Once there were two chassidim who were thrown in jail for doing a mitzvah. They were put into a big room with many other prisoners. In a corner there was a barrel to use as a bathroom. It was the afternoon, and one of the chassidim said that it was time to daven Mincha.

“But you can’t daven here,” said his friend. “That smelly barrel is in the corner, and the Shulchan Aruch teaches us that we can’t daven in a room that smells bad!”

The other chossid was very sad. “It’s bad enough that we were thrown in jail, and now we can’t even daven Mincha!”

“Don’t be sad,” the other chossid told him. “The same Hashem Who tells us to daven Mincha every day also tells us NOT to daven if we are stuck in such a place. So today we are serving Hashem by NOT davening!”

This made both of the chassidim so happy that they jumped up and started singing and dancing around the smelly barrel! They were celebrating that they could serve Hashem in the jail!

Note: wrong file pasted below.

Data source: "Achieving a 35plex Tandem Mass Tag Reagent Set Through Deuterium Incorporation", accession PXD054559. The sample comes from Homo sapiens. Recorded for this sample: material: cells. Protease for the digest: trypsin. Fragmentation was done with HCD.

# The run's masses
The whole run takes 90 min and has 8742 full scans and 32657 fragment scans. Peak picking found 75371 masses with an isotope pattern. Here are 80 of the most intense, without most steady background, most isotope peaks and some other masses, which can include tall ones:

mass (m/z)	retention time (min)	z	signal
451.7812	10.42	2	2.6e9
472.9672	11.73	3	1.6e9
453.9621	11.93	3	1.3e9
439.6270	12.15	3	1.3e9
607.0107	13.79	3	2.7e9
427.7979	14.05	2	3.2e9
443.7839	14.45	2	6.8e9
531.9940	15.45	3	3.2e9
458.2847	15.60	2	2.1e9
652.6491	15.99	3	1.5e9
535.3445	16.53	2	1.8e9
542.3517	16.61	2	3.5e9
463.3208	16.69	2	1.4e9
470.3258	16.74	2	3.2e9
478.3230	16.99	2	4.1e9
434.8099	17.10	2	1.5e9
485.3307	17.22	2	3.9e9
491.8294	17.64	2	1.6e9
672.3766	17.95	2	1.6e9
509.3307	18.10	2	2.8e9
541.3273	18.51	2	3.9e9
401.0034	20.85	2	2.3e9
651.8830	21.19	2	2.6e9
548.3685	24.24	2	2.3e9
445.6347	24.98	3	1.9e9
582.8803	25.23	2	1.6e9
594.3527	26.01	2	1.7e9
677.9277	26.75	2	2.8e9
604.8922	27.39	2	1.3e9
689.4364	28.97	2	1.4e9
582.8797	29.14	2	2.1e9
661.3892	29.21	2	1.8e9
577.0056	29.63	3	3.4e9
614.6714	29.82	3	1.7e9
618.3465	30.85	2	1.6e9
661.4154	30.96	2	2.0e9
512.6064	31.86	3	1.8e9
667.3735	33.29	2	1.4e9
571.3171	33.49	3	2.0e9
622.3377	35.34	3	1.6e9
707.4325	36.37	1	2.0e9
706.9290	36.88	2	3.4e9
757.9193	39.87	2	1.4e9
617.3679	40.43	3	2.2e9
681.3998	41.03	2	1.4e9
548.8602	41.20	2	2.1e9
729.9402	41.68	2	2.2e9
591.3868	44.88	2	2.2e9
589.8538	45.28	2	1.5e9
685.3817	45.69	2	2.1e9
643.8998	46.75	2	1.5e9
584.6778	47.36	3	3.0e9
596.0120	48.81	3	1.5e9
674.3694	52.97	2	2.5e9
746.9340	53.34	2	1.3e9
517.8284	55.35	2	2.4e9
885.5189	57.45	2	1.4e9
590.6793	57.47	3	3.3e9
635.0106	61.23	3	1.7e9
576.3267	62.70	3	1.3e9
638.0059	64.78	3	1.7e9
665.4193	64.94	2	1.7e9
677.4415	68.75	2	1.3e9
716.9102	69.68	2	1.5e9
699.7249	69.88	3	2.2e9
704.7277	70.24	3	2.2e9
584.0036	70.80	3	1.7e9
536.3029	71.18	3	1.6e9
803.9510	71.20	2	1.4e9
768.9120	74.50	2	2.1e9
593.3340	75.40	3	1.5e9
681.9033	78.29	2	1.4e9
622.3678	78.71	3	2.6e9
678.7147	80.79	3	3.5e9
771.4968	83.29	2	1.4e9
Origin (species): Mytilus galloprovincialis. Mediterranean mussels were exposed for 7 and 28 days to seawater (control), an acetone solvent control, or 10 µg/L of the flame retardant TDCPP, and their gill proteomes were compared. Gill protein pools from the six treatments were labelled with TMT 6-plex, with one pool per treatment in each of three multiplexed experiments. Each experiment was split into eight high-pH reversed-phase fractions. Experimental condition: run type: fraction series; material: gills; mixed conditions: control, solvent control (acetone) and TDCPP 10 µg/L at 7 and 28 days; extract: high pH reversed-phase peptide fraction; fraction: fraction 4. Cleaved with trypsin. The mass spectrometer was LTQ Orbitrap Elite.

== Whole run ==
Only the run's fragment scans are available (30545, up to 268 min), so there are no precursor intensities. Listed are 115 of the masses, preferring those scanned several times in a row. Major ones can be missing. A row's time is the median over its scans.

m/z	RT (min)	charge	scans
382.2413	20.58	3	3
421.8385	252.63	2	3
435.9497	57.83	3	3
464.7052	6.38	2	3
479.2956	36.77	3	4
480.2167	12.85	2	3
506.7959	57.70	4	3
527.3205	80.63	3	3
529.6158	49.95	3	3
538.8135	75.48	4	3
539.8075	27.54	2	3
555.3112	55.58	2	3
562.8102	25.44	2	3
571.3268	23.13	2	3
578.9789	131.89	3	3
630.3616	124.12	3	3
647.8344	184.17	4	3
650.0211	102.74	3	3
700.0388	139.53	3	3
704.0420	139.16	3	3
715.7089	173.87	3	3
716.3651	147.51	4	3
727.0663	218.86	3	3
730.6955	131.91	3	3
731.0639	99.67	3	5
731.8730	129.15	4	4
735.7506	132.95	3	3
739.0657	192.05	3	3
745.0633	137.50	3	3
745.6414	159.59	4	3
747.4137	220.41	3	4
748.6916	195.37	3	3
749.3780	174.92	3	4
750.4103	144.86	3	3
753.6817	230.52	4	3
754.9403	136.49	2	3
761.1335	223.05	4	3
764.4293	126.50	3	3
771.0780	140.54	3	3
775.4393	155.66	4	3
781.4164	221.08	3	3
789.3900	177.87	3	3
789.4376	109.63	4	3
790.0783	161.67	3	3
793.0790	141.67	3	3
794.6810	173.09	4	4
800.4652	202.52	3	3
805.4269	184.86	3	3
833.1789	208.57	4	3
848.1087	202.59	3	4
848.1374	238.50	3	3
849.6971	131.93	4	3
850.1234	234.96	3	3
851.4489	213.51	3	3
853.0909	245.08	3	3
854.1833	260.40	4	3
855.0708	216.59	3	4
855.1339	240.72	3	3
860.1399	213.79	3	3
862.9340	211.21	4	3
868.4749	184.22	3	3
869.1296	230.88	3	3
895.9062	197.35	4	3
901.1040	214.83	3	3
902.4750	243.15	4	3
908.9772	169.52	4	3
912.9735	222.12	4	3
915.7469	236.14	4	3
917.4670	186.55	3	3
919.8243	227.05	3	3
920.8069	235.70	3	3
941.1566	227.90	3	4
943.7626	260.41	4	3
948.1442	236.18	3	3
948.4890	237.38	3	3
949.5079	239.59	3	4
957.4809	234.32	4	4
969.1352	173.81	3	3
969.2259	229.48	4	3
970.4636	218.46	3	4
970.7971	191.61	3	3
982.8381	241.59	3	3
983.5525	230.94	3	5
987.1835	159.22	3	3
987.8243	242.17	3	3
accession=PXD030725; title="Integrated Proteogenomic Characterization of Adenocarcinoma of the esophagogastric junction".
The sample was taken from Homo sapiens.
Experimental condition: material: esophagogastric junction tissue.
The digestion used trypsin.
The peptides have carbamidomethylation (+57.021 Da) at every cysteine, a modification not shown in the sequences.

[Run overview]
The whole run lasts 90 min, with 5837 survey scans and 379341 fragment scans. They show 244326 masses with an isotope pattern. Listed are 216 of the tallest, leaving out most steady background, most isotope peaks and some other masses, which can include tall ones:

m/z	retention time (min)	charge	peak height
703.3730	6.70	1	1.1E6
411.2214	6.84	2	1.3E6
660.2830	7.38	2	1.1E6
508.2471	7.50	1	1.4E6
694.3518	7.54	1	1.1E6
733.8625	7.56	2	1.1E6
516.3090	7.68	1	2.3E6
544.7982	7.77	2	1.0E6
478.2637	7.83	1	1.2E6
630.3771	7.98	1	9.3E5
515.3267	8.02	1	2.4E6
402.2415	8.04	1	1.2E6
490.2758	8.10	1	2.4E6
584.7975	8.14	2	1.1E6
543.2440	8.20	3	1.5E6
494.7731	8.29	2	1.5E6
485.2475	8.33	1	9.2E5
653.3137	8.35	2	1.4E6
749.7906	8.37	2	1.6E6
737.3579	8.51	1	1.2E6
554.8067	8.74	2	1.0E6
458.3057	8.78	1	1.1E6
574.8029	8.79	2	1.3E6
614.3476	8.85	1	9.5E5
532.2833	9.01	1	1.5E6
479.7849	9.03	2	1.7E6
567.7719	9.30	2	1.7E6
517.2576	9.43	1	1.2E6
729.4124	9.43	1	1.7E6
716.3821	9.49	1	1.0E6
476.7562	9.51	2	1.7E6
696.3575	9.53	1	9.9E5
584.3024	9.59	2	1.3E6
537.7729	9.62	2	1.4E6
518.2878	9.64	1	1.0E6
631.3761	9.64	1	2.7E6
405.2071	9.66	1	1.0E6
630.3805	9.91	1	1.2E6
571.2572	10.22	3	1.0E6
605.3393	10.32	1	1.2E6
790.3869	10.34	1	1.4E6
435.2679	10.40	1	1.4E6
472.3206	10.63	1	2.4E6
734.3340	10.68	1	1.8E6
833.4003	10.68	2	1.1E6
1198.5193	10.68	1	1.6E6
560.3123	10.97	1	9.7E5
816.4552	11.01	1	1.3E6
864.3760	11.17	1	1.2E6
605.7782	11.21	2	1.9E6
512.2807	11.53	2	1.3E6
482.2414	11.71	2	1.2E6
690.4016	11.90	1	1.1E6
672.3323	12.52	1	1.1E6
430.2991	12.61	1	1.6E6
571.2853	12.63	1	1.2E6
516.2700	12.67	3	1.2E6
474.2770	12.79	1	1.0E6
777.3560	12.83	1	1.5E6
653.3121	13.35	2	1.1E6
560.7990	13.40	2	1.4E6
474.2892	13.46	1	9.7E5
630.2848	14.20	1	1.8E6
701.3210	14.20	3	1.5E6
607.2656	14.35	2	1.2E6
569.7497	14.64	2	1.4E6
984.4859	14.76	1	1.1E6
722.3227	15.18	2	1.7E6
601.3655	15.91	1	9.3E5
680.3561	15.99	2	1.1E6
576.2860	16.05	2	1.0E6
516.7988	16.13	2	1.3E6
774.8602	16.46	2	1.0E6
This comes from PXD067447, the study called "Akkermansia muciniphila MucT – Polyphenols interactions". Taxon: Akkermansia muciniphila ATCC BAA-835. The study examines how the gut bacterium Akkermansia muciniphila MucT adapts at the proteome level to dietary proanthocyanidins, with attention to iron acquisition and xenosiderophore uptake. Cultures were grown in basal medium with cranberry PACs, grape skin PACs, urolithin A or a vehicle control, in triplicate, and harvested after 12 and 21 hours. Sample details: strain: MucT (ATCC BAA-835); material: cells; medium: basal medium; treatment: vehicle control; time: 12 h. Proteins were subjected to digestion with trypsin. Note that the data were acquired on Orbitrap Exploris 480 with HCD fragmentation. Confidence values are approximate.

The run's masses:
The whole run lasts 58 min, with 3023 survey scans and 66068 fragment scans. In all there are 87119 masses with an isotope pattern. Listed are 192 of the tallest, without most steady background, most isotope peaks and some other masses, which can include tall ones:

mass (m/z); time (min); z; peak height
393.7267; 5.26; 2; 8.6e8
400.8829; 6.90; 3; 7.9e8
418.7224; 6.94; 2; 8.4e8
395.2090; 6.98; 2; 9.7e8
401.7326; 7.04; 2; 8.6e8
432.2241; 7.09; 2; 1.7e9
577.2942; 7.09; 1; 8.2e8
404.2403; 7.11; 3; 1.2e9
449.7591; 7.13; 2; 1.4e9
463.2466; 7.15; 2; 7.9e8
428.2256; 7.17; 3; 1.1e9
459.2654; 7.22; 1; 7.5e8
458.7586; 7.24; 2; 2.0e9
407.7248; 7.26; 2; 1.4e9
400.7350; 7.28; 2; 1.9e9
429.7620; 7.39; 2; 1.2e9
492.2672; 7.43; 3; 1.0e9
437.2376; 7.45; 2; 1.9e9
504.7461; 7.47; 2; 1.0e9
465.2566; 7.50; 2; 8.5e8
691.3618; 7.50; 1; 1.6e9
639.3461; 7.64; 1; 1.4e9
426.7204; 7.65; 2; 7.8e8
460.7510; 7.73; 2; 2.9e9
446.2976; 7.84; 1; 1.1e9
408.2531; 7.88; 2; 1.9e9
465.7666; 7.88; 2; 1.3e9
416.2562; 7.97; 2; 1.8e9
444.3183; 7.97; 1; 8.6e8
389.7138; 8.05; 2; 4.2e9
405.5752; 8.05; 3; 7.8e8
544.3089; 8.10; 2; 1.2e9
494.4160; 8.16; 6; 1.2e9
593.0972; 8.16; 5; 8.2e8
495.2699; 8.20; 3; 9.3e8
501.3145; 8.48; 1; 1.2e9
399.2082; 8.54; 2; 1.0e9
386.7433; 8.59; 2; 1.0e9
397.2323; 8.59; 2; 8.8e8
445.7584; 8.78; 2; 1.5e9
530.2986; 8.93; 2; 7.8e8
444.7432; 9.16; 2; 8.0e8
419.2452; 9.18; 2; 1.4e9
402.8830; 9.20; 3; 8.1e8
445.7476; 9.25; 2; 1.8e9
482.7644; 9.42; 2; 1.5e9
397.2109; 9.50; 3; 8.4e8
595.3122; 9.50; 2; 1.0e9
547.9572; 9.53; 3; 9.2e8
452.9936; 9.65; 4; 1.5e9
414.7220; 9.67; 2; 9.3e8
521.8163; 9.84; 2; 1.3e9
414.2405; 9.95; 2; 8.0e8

When the jail guards heard the singing, they ran into the room to see what was happening. “It’s those Jews over there,” the other prisoners told the guards. “They were pointing at the barrel, and now they are dancing around it!”

The guards were very angry. “They like the barrel? That’s it, we’re taking it away!”

The guards took away the barrel, and both chassidim were STILL able to serve Hashem — this time by davening Mincha!



Shiur #162 - Mitzvas Asei #66, Lo Saasei #147, Asei #67, Lo Saasei #102, #103, #138

Today’s we learn six mitzvos about Korbanos!

1) (Mitzvas Asei #66) When we bring a Korban Shelamim, we need to follow all of the rules of how to bring it!

We learn this mitzvah from a posuk in Parshas Vayikra: וְאִם זֶבַח שְׁלָמִים קָרְבָּנוֹ